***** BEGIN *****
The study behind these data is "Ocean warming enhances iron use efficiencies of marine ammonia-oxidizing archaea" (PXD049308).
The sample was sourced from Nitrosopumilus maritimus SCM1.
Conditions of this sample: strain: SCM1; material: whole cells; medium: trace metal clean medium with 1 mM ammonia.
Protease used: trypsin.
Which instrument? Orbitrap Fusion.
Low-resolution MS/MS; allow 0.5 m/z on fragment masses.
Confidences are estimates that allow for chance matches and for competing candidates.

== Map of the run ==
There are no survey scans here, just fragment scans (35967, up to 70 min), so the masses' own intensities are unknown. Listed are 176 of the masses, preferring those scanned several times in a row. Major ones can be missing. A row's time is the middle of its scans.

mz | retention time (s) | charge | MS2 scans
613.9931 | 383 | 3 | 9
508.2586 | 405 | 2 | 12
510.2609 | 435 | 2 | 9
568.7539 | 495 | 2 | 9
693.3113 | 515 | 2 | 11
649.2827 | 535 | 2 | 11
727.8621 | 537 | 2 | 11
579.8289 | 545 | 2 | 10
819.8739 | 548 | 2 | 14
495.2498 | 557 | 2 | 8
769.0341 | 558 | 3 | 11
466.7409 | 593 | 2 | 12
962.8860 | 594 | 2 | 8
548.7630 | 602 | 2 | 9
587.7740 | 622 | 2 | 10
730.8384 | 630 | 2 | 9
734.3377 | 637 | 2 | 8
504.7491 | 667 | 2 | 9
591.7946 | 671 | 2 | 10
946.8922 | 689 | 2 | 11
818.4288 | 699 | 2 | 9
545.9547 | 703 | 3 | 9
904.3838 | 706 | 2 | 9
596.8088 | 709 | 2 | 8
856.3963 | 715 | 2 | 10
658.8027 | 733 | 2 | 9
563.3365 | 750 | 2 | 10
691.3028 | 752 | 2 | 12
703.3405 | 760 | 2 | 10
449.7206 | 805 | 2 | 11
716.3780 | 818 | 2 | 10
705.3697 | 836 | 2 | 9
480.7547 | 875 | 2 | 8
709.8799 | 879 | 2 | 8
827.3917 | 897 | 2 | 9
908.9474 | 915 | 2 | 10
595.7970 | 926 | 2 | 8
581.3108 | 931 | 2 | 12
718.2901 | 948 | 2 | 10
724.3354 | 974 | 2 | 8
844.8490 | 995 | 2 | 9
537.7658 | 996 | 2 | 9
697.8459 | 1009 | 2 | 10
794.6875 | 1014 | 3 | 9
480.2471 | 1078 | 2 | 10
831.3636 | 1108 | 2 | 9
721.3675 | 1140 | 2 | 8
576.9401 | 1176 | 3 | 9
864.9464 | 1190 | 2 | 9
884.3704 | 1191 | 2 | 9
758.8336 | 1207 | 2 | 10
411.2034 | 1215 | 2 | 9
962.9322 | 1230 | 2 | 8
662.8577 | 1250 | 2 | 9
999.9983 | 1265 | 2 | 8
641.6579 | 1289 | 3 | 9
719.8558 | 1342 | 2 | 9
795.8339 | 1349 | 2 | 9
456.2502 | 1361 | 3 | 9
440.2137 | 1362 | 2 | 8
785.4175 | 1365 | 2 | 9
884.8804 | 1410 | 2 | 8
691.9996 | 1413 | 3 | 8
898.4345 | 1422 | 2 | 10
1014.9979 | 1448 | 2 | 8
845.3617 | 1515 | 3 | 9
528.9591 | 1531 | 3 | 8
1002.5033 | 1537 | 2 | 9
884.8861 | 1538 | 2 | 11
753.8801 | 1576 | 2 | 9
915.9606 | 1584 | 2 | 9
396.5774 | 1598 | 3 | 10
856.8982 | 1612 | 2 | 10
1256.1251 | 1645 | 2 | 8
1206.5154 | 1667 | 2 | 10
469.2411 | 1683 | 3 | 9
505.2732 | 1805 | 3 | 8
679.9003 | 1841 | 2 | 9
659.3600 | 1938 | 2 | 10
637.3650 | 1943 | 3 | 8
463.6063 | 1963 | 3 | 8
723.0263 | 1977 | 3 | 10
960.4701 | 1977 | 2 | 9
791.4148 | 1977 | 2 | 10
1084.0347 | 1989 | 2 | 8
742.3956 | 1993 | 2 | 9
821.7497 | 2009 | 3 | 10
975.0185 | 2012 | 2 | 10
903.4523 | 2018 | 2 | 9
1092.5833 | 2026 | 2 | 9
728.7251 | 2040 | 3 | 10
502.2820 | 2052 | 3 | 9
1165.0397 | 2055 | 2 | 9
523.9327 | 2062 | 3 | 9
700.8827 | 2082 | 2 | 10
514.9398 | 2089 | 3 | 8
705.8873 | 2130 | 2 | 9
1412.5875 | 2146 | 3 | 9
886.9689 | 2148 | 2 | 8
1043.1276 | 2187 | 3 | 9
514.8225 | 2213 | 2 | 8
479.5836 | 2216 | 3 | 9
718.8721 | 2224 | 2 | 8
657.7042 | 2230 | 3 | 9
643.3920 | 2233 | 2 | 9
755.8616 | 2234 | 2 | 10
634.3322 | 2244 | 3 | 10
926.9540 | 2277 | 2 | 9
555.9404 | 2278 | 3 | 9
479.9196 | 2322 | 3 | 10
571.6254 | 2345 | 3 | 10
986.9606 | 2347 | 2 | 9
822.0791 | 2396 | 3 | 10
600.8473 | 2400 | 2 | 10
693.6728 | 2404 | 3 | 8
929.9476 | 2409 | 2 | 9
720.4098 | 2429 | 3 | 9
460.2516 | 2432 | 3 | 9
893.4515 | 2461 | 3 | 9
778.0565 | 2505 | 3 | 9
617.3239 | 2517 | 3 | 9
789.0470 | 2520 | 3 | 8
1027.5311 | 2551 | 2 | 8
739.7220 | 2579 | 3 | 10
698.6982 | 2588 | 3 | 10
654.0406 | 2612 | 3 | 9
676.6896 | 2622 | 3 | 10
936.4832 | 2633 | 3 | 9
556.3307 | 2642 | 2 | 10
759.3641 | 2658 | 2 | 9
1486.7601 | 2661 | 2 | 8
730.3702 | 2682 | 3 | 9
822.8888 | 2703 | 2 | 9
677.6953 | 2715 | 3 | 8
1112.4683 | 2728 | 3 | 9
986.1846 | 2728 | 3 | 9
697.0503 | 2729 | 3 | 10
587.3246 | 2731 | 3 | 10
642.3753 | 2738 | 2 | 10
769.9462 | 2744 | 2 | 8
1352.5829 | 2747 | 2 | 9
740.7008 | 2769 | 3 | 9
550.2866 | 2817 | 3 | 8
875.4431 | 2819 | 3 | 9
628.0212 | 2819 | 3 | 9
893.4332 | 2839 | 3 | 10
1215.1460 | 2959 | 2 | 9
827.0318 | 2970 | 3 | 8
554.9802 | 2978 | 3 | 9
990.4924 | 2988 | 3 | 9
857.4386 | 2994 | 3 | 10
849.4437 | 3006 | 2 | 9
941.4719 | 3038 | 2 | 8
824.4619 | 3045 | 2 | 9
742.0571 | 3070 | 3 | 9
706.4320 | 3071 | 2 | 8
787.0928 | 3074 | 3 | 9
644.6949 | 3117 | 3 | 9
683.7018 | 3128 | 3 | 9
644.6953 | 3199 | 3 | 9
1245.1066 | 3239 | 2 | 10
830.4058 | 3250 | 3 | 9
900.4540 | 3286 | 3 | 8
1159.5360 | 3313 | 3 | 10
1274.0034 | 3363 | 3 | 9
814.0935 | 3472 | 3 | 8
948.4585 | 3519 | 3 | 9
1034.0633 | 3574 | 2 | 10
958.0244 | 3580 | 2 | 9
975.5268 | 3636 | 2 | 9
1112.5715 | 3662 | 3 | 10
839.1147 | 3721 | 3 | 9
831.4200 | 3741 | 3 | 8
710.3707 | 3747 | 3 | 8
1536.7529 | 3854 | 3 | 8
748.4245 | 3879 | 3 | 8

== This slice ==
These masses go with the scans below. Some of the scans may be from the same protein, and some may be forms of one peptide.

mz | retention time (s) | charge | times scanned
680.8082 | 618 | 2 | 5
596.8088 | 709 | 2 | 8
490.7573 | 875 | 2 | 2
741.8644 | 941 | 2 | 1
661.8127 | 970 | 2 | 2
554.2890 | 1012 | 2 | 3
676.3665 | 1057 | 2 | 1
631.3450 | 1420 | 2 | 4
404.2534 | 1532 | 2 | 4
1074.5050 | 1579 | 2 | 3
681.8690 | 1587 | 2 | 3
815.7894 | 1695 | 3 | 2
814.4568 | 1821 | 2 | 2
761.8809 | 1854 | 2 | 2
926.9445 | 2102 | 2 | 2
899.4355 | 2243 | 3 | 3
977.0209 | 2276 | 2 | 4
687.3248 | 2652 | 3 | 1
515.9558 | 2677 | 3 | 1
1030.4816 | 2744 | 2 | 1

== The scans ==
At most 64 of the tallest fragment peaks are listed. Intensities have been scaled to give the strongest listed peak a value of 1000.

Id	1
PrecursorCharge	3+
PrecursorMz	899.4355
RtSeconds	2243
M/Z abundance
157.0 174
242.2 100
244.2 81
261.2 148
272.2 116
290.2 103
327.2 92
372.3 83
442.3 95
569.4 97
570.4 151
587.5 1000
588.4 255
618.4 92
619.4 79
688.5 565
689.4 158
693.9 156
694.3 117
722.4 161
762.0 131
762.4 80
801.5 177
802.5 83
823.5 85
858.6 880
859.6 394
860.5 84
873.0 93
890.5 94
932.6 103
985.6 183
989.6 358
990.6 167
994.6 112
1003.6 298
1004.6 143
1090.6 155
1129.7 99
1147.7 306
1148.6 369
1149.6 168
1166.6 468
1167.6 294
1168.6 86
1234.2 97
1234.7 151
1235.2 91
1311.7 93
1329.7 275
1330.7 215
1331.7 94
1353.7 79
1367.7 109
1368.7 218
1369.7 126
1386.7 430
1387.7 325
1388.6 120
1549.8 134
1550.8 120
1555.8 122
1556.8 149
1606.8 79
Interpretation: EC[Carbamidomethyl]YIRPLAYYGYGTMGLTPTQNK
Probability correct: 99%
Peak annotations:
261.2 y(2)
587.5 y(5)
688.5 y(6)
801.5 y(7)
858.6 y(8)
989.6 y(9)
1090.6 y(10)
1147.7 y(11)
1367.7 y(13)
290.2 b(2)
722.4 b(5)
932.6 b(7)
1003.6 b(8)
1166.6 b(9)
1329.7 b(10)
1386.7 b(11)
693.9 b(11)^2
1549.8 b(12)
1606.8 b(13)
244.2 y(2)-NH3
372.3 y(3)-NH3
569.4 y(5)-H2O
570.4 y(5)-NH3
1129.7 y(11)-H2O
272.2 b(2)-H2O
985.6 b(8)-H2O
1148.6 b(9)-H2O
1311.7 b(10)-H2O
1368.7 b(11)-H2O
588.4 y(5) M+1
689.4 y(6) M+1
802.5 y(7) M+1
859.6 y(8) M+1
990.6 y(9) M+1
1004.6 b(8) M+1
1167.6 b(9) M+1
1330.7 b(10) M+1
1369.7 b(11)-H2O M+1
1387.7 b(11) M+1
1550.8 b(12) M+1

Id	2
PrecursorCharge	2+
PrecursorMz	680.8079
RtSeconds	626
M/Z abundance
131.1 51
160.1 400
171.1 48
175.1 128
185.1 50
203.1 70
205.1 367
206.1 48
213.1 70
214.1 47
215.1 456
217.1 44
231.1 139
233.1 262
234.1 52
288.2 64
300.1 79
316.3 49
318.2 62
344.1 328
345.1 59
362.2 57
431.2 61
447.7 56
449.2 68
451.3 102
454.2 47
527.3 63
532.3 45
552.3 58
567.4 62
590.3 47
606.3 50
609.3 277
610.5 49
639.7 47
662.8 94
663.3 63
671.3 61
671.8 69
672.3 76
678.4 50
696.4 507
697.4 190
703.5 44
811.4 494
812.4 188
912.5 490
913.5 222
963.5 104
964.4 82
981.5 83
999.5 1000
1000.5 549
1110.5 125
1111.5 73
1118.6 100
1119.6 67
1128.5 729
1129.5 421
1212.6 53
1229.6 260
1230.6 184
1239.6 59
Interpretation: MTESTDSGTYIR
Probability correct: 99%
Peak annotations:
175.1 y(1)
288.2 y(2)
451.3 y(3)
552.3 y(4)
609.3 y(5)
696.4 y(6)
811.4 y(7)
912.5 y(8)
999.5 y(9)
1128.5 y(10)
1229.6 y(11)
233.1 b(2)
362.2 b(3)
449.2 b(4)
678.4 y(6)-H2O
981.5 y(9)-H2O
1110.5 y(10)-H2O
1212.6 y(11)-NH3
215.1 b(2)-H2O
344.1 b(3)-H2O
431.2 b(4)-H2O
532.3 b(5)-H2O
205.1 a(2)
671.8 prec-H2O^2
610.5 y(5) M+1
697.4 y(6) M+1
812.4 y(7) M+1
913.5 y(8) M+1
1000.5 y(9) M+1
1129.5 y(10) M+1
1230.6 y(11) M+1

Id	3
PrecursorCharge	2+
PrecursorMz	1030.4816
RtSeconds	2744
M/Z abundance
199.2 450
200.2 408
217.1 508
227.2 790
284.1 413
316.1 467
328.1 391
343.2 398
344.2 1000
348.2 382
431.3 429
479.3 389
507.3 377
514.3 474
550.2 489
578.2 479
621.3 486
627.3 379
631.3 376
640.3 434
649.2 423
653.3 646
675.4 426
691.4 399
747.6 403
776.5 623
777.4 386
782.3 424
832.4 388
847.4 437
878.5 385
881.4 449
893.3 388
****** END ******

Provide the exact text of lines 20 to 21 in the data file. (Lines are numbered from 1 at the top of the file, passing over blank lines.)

495.2498 | 557 | 2 | 8
769.0341 | 558 | 3 | 11